One of the things I truly miss about being vegan is being able to go out for huge breakfasts and brunches. Granted, there are a few places I can go to, but most involve a good amount of time on the freeway and they're way overpriced. We all need to hang onto our money a lot tighter these days, so why not make your own damn slam?!<br>It's a little, okay, a lot more work, but just think you are burning off some of the calories before you eat it. Also, doesn't it taste better knowing how hard you worked getting that plate out?! If you break the tasks down, it's a bit easier. Or if you are badass you can time it so everything finishes around the same time. Orrrrrrrrr if you are me, you make the omelets one day, the fronch toast the next day and on the third day you pile it all on a plate and go to town.
I have to admit, omelet day was a bit of a challenge. I did the home fries, omelets, chard, and cheesy sauce (all from Vegan Brunch) in an afternoon. It was my normal "cooking" day, but instead of making multiple meals it was components for one huge meal. Everything turned out great, but I am going to two bunches of chard next time. It came out so good I wanted more. I'm still working on my flipping skills, but I did much better than last time.Woo!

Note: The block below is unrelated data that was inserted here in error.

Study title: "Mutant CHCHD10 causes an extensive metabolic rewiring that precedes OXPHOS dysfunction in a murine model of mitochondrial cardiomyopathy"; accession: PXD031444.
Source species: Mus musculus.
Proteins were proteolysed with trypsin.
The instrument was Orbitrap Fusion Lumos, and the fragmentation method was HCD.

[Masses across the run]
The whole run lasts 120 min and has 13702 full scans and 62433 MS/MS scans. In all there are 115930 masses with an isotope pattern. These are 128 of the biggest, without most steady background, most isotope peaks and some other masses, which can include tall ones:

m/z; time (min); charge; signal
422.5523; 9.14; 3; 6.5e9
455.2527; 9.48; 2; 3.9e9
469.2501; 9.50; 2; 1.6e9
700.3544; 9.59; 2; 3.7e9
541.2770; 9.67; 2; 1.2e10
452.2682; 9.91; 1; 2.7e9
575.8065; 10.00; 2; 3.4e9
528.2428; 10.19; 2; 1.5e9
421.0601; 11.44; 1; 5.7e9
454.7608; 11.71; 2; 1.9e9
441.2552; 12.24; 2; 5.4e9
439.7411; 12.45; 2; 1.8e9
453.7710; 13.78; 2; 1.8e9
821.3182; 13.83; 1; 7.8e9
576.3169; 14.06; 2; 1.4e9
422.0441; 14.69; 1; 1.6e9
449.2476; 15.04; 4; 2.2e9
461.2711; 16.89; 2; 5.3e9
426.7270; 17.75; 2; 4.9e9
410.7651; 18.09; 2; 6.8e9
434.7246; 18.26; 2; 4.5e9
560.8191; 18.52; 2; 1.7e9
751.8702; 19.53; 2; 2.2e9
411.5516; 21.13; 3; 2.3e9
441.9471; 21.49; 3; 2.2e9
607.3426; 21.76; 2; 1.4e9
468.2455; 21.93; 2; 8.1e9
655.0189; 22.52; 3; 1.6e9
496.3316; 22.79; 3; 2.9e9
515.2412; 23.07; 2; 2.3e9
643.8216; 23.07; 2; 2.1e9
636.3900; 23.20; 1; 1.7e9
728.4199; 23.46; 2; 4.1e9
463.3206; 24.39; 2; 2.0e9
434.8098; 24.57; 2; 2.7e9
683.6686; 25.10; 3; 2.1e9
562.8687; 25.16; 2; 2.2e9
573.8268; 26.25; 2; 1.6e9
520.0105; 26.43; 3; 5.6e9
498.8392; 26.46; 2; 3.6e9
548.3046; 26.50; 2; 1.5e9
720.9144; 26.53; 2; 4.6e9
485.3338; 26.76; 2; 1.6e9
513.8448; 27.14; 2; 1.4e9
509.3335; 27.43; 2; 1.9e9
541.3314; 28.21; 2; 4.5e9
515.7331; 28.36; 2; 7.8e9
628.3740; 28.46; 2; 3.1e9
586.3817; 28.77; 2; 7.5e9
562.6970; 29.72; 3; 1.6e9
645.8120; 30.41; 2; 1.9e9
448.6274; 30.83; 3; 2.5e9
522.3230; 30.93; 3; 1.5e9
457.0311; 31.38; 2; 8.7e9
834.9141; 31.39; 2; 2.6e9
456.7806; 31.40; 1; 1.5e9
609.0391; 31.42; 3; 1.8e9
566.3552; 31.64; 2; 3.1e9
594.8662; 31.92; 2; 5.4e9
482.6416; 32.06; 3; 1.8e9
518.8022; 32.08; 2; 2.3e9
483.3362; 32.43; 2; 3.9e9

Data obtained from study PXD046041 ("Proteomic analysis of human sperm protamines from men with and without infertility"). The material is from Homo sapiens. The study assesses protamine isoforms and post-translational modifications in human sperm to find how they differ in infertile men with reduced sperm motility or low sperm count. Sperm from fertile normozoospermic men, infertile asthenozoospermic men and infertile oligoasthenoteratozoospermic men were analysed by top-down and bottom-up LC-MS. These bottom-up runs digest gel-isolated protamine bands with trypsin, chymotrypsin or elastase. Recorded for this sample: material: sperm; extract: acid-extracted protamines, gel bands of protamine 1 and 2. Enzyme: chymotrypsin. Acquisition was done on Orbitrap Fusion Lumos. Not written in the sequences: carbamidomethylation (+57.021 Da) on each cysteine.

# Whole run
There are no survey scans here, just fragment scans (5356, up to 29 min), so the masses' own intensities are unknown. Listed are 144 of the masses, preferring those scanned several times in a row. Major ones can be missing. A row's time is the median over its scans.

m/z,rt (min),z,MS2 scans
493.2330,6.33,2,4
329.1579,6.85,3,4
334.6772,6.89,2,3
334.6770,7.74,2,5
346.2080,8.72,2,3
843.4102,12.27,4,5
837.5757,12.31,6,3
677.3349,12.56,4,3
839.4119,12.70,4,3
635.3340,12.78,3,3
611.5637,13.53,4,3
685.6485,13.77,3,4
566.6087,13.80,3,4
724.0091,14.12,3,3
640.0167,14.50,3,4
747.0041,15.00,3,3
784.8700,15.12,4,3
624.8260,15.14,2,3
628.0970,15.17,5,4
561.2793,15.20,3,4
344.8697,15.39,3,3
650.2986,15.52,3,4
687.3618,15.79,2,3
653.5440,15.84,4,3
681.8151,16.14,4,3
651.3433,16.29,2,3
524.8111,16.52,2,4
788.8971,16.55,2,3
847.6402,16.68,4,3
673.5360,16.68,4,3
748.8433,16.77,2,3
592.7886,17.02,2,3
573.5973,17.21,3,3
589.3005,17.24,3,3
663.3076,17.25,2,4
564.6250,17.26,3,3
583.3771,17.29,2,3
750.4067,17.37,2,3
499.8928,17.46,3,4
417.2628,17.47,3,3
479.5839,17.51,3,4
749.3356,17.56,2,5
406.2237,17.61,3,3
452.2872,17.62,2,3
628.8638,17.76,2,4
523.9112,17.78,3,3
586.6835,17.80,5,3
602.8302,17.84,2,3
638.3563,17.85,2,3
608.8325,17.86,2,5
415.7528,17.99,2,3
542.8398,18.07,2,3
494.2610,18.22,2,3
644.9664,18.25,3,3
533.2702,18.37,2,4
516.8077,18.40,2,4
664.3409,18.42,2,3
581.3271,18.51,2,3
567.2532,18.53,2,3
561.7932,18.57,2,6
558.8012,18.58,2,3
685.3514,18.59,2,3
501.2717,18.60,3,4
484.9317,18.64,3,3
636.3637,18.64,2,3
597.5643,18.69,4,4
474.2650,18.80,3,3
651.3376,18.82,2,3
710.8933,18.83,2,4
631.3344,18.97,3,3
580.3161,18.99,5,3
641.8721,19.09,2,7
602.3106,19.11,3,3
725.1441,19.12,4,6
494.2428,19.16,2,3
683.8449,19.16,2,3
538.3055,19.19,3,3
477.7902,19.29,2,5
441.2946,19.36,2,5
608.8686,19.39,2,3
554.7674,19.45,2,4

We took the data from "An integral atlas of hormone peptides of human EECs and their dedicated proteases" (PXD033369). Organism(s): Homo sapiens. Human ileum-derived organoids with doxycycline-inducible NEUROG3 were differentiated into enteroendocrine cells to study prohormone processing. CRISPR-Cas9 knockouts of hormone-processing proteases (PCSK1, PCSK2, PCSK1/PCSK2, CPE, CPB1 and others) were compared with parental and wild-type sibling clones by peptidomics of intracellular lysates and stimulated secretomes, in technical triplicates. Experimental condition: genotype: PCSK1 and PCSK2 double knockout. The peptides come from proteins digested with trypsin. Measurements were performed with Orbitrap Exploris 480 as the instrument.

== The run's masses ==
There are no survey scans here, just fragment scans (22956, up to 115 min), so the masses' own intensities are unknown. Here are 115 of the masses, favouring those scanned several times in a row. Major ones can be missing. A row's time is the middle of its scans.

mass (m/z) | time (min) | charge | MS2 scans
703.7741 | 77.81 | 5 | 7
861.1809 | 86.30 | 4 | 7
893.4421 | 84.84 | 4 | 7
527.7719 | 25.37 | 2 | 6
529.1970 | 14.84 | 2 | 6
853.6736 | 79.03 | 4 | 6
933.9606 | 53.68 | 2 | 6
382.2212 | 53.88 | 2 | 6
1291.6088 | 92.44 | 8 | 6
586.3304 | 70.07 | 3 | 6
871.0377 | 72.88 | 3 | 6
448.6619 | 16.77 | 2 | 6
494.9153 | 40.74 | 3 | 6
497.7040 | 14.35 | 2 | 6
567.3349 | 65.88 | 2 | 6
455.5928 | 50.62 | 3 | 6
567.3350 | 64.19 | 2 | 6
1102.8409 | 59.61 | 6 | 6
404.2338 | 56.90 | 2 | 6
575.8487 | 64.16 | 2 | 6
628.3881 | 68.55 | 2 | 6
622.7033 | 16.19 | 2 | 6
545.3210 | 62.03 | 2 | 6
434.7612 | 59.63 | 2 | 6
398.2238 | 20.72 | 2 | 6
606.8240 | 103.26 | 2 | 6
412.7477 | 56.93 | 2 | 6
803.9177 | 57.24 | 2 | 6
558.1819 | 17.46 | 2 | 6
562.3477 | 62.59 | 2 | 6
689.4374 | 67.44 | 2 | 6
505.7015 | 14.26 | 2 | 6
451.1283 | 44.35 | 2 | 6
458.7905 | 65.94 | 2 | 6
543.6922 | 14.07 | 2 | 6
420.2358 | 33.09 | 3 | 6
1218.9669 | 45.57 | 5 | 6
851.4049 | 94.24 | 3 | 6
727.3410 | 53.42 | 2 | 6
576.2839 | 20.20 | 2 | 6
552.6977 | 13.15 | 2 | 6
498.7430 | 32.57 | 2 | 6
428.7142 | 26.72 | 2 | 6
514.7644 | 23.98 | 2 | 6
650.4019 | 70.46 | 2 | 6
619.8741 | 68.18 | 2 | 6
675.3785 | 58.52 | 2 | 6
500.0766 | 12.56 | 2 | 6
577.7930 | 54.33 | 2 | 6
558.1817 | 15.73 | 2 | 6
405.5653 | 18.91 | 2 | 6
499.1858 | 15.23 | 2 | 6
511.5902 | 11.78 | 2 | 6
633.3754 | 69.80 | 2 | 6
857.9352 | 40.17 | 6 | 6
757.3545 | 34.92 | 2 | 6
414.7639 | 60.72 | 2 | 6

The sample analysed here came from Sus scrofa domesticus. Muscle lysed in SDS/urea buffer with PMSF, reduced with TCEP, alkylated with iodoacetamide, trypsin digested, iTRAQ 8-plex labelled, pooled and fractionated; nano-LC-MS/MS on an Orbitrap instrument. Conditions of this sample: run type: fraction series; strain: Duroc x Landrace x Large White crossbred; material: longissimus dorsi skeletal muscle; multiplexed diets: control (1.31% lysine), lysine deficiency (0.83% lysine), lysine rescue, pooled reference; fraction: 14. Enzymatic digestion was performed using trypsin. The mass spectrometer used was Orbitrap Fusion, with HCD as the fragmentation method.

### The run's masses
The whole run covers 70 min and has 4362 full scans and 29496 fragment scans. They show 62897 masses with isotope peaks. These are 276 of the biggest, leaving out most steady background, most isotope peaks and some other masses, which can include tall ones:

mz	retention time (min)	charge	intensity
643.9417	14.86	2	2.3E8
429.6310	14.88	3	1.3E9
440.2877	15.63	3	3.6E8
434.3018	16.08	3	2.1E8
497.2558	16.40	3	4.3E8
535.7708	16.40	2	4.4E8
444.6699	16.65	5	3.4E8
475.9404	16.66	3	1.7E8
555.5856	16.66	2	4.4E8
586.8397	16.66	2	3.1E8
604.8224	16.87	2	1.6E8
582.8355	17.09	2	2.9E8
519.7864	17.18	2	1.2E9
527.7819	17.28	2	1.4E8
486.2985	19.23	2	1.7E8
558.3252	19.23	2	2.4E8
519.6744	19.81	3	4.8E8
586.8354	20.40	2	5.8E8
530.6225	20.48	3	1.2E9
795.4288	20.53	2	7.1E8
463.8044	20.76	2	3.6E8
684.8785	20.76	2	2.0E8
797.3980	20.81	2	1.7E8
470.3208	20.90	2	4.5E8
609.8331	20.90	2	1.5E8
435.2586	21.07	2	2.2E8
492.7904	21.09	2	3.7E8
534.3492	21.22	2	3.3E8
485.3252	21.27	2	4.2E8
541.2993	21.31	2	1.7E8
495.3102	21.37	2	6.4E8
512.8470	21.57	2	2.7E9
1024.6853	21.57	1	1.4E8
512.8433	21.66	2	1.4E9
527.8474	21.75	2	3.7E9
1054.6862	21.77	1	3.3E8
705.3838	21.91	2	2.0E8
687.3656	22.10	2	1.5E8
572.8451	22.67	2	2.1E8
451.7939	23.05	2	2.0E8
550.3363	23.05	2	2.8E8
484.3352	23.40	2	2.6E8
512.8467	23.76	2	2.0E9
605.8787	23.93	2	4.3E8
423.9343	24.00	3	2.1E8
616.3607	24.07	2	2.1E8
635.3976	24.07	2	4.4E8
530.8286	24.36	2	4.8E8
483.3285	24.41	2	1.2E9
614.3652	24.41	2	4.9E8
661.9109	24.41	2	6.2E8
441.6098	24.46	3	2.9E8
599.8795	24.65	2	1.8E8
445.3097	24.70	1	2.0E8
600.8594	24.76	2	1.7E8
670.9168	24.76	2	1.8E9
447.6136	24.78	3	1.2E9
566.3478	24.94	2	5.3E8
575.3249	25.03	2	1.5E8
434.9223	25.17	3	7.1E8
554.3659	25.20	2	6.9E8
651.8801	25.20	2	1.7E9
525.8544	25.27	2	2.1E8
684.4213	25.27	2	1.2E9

This was my third time making the VWAV "Fronch Toast". I love this recipe. The first time I made it I didn't have soy creamer, and it was good, but it is so much better with soy creamer if you can spring for it. I don't drink coffee so it's an extra ingredient to buy, luckily my sister will use the remainder so I am not wasting. Since these are baguette rounds instead of the big slices of bread we are used to, sometimes we just pick them up with our hands and eat them. Another benefit of eating at home is you can do that kind of stuff without getting stares (unless you live with the manners police).
If I can pull this off anyone can, probably with less syrup/cheesy sauce comminglage too. I know I forgot the tempeh bacon, sorry!